Case Presentation: This is a 52 year old Hispanic male with a history of bioprosthetic aortic valve replacement four years prior who presented with chest pain and abdominal pain. The patient was recently treated for aortic valve endocarditis with long-term intravenous antibiotic therapy lasting six weeks. The patient admitted to a one month history of fever, chills, and left upper quadrant discomfort. Upon presentation, he was febrile with laboratory values that were significant for leukocytosis and mild troponinemia. The patient was admitted with a working diagnosis of sepsis of unknown etiology. Blood cultures were drawn, and the patient was started on broad spectrum antibiotics. Echocardiogram was suggestive of a vegetation involving the bioprosthetic aortic valve. A computed tomography of the chest revealed signs of a pseudoaneurysm involving the ascending aorta (Figure 1 and 2). Blood cultures eventually grew coagulase-negative staphylococci. Patient was ultimately cleared for surgery and underwent pseudoaneurysm repair with aortic bioprosthetic valve replacement.
Discussion: It is well known that Staphylococcus lugdunensis not only causes skin and soft tissue infections, but has also been implicated in cases of infective endocarditis. It is unusual for this organism to be considered a contaminant when isolated on blood cultures (1). S.Lugdunensis is well known for its propensity towards an aggressive clinical course, and is said to behave similarly to S.aureus. Although this rare microbe has a predilection to affect native valves more often, prosthetic valve involvement has been linked with a more sinister outcome, with higher rates of complications such as heart failure, periannular abscess, embolization, shock and death (2). Mortality rates are found to be around 38.8- 70%, with higher rates being found in prosthetic valve involvement as compared to native valves (3). The formation of mycotic aneurysms (pseudoaneurysms) secondary to S.Lugdunensis is found to be an extremely rare occurrence with most of the data being available only through case reports. Pseudoaneurysms in these cases were found to involve the intracranial vessels, left ventricle, aorta, superior mesenteric and tibial arteries. The mechanism underpinning the aggressive nature S. lugdunensis is largely unknown. However, it is postulated that certain adherence proteins such as the vWF and Fibrinogen-binding proteins may aid in the adherence of the bacterium to tissue and artificial surfaces (4). The dislodgement of septic emboli may also cause seeding of the bacteria in distant.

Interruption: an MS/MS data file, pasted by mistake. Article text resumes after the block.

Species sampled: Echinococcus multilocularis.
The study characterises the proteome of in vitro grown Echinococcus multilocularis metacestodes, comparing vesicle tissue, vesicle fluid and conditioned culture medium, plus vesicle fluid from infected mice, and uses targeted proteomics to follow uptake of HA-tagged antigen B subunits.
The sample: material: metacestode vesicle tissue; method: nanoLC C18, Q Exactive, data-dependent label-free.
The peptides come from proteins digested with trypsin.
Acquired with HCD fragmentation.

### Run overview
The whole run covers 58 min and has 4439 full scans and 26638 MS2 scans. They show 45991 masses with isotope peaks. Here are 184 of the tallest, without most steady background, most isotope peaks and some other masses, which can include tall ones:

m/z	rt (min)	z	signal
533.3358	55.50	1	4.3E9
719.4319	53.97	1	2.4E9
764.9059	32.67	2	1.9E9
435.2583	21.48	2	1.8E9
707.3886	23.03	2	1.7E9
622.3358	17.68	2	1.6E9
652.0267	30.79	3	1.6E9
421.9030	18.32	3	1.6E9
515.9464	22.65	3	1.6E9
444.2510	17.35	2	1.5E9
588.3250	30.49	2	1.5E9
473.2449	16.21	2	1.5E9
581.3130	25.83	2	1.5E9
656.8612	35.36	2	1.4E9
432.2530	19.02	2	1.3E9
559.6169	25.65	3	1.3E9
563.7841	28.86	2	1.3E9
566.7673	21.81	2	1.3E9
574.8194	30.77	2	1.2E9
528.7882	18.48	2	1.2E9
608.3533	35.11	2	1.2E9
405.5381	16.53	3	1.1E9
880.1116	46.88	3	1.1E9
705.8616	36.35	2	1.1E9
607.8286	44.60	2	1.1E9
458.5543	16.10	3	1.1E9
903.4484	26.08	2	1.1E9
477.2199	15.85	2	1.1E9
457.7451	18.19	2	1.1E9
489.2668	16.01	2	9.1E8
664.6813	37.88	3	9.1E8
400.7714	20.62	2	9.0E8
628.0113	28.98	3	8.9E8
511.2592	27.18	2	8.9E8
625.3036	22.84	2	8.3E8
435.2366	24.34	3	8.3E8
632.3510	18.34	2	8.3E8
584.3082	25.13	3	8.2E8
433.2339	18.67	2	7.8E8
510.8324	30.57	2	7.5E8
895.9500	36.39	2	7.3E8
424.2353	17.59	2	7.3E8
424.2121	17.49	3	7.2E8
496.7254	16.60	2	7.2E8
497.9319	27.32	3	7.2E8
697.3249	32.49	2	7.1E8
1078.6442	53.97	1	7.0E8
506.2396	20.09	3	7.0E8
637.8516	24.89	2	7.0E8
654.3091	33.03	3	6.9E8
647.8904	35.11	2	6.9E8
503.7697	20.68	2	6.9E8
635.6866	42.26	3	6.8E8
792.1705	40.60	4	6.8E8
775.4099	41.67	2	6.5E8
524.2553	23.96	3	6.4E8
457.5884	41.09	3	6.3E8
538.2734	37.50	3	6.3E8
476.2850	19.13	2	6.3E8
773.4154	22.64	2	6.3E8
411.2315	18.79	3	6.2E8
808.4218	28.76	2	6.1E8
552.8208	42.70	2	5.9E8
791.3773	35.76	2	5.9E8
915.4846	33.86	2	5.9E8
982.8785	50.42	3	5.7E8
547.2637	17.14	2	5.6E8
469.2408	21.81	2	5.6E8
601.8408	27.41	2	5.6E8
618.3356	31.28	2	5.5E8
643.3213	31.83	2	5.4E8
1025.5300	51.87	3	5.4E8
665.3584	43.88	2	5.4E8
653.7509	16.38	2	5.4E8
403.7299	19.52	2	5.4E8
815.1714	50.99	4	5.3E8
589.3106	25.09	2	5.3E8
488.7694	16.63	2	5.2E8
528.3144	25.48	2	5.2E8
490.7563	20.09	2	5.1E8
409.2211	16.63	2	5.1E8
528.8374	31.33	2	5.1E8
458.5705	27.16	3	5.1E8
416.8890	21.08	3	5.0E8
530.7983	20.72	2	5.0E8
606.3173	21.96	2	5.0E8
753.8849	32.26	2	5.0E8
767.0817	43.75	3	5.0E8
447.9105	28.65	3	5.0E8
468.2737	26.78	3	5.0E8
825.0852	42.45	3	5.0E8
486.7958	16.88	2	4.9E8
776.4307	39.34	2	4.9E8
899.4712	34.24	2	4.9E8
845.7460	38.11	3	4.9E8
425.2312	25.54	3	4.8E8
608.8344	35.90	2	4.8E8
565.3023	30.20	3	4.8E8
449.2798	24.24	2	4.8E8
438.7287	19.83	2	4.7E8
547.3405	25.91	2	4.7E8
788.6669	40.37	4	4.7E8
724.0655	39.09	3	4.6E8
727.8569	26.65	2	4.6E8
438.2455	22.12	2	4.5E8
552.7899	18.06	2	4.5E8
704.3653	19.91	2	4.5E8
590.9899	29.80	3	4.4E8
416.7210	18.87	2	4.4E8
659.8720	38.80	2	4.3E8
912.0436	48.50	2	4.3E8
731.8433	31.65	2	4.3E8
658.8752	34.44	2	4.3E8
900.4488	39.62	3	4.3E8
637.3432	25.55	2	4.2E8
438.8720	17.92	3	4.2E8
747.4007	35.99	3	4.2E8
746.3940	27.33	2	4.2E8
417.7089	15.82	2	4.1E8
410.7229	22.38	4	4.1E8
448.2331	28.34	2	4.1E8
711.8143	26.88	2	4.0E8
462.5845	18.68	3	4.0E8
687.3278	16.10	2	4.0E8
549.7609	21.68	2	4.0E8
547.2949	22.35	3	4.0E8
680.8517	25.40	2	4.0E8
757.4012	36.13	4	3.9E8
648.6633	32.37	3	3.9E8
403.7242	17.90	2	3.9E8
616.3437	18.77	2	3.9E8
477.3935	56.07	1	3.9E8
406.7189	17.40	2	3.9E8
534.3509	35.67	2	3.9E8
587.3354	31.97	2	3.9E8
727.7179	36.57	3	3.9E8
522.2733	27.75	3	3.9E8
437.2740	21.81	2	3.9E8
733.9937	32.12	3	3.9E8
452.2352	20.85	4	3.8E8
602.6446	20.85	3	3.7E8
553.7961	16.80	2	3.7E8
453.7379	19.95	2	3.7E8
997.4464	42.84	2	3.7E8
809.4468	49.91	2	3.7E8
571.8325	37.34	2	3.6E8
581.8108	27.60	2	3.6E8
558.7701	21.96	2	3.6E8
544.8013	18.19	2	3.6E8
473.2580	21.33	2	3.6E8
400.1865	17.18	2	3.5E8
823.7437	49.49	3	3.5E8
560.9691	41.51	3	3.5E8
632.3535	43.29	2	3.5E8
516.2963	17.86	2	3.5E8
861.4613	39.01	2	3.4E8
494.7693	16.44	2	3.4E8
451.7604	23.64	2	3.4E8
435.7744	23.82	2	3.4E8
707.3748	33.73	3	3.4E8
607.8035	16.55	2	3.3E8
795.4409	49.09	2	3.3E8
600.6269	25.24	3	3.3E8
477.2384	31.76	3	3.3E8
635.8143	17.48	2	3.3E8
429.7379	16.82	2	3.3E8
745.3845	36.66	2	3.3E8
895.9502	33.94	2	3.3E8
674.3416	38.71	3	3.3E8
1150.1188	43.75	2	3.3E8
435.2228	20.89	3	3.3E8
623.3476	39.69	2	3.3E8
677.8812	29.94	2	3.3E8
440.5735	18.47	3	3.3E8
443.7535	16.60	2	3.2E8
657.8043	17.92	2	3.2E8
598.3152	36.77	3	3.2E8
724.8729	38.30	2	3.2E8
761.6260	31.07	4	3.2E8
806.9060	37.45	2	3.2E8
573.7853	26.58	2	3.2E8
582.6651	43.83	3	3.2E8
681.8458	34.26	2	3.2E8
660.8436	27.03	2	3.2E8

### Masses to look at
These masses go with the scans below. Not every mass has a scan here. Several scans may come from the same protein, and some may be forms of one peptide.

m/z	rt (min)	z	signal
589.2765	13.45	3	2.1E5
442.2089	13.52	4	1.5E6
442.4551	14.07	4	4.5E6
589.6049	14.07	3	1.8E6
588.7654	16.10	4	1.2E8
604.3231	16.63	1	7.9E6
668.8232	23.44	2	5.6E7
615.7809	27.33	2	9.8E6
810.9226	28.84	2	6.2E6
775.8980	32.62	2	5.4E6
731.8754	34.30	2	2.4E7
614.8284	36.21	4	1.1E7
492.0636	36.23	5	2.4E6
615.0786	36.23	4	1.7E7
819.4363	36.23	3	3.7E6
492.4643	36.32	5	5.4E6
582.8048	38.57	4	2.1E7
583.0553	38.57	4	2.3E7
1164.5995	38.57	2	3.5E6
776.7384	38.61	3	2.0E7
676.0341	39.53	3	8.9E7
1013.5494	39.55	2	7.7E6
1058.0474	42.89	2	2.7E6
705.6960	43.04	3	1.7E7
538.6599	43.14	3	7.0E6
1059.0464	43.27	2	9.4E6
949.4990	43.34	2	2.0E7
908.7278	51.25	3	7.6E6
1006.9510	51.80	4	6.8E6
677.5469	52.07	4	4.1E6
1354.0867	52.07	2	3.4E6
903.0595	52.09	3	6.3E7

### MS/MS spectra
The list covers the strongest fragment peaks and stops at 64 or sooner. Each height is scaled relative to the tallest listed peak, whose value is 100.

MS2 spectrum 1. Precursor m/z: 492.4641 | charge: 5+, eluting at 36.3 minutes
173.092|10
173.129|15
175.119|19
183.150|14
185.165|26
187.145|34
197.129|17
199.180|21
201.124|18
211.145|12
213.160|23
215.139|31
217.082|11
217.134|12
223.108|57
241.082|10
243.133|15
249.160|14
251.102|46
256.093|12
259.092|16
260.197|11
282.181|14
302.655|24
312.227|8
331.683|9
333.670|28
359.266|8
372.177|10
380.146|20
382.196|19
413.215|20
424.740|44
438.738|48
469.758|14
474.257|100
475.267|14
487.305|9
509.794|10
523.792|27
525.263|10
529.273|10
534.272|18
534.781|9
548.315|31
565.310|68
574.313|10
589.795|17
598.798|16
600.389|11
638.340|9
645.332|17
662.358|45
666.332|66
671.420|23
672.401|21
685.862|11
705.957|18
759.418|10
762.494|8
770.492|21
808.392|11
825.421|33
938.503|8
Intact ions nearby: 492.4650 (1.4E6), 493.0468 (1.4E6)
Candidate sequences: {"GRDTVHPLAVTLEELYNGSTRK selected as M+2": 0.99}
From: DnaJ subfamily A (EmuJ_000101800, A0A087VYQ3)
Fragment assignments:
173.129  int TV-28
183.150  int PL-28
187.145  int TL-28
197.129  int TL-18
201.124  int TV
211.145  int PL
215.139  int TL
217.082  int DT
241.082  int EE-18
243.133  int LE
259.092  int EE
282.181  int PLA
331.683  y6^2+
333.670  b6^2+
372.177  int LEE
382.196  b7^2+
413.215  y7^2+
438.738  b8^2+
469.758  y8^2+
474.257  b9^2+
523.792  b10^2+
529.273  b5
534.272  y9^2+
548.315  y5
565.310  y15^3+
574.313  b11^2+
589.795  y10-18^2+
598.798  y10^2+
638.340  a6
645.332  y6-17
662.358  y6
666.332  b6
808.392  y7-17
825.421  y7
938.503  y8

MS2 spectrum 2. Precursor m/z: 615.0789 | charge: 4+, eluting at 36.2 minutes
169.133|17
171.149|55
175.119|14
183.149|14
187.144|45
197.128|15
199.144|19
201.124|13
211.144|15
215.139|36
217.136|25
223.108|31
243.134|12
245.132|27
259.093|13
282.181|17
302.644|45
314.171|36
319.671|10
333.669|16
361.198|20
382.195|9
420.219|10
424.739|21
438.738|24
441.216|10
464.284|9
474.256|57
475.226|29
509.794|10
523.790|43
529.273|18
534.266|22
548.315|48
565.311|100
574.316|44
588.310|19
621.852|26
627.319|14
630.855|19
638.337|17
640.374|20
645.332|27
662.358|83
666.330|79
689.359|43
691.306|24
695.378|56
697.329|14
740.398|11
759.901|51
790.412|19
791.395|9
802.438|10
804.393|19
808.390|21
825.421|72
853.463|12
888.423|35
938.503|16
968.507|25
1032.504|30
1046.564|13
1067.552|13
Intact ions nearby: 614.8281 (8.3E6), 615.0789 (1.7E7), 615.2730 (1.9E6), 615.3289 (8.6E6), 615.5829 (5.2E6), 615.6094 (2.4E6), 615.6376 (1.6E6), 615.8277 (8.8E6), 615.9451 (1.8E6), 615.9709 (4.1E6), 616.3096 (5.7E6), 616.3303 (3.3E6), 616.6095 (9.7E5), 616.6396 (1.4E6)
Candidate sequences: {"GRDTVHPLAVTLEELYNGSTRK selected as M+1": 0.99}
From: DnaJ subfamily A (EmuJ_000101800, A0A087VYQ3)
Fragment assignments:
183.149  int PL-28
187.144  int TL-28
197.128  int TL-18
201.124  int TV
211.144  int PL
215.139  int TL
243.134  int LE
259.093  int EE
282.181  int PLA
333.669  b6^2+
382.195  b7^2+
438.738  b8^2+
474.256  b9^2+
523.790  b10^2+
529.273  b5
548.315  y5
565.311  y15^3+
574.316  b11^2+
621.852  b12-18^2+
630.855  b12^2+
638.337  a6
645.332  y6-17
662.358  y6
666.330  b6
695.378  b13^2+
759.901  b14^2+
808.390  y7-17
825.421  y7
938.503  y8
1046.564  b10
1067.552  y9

Conclusions: It is important to recognize S.lugdunensis endocarditis as early as possible in view of its high mortality. This case was unique as it not only involved a prosthetic valve, but also revealed the presence of a pseudo-aneurysm, which is extremely rare. It is vital to keep Staphylococcus lugdunensis in mind as a differential organism for bacterial endocarditis, especially in the presence of a pseudoaneurysm. Doing so will help to better manage these patients as well as improve outcomes.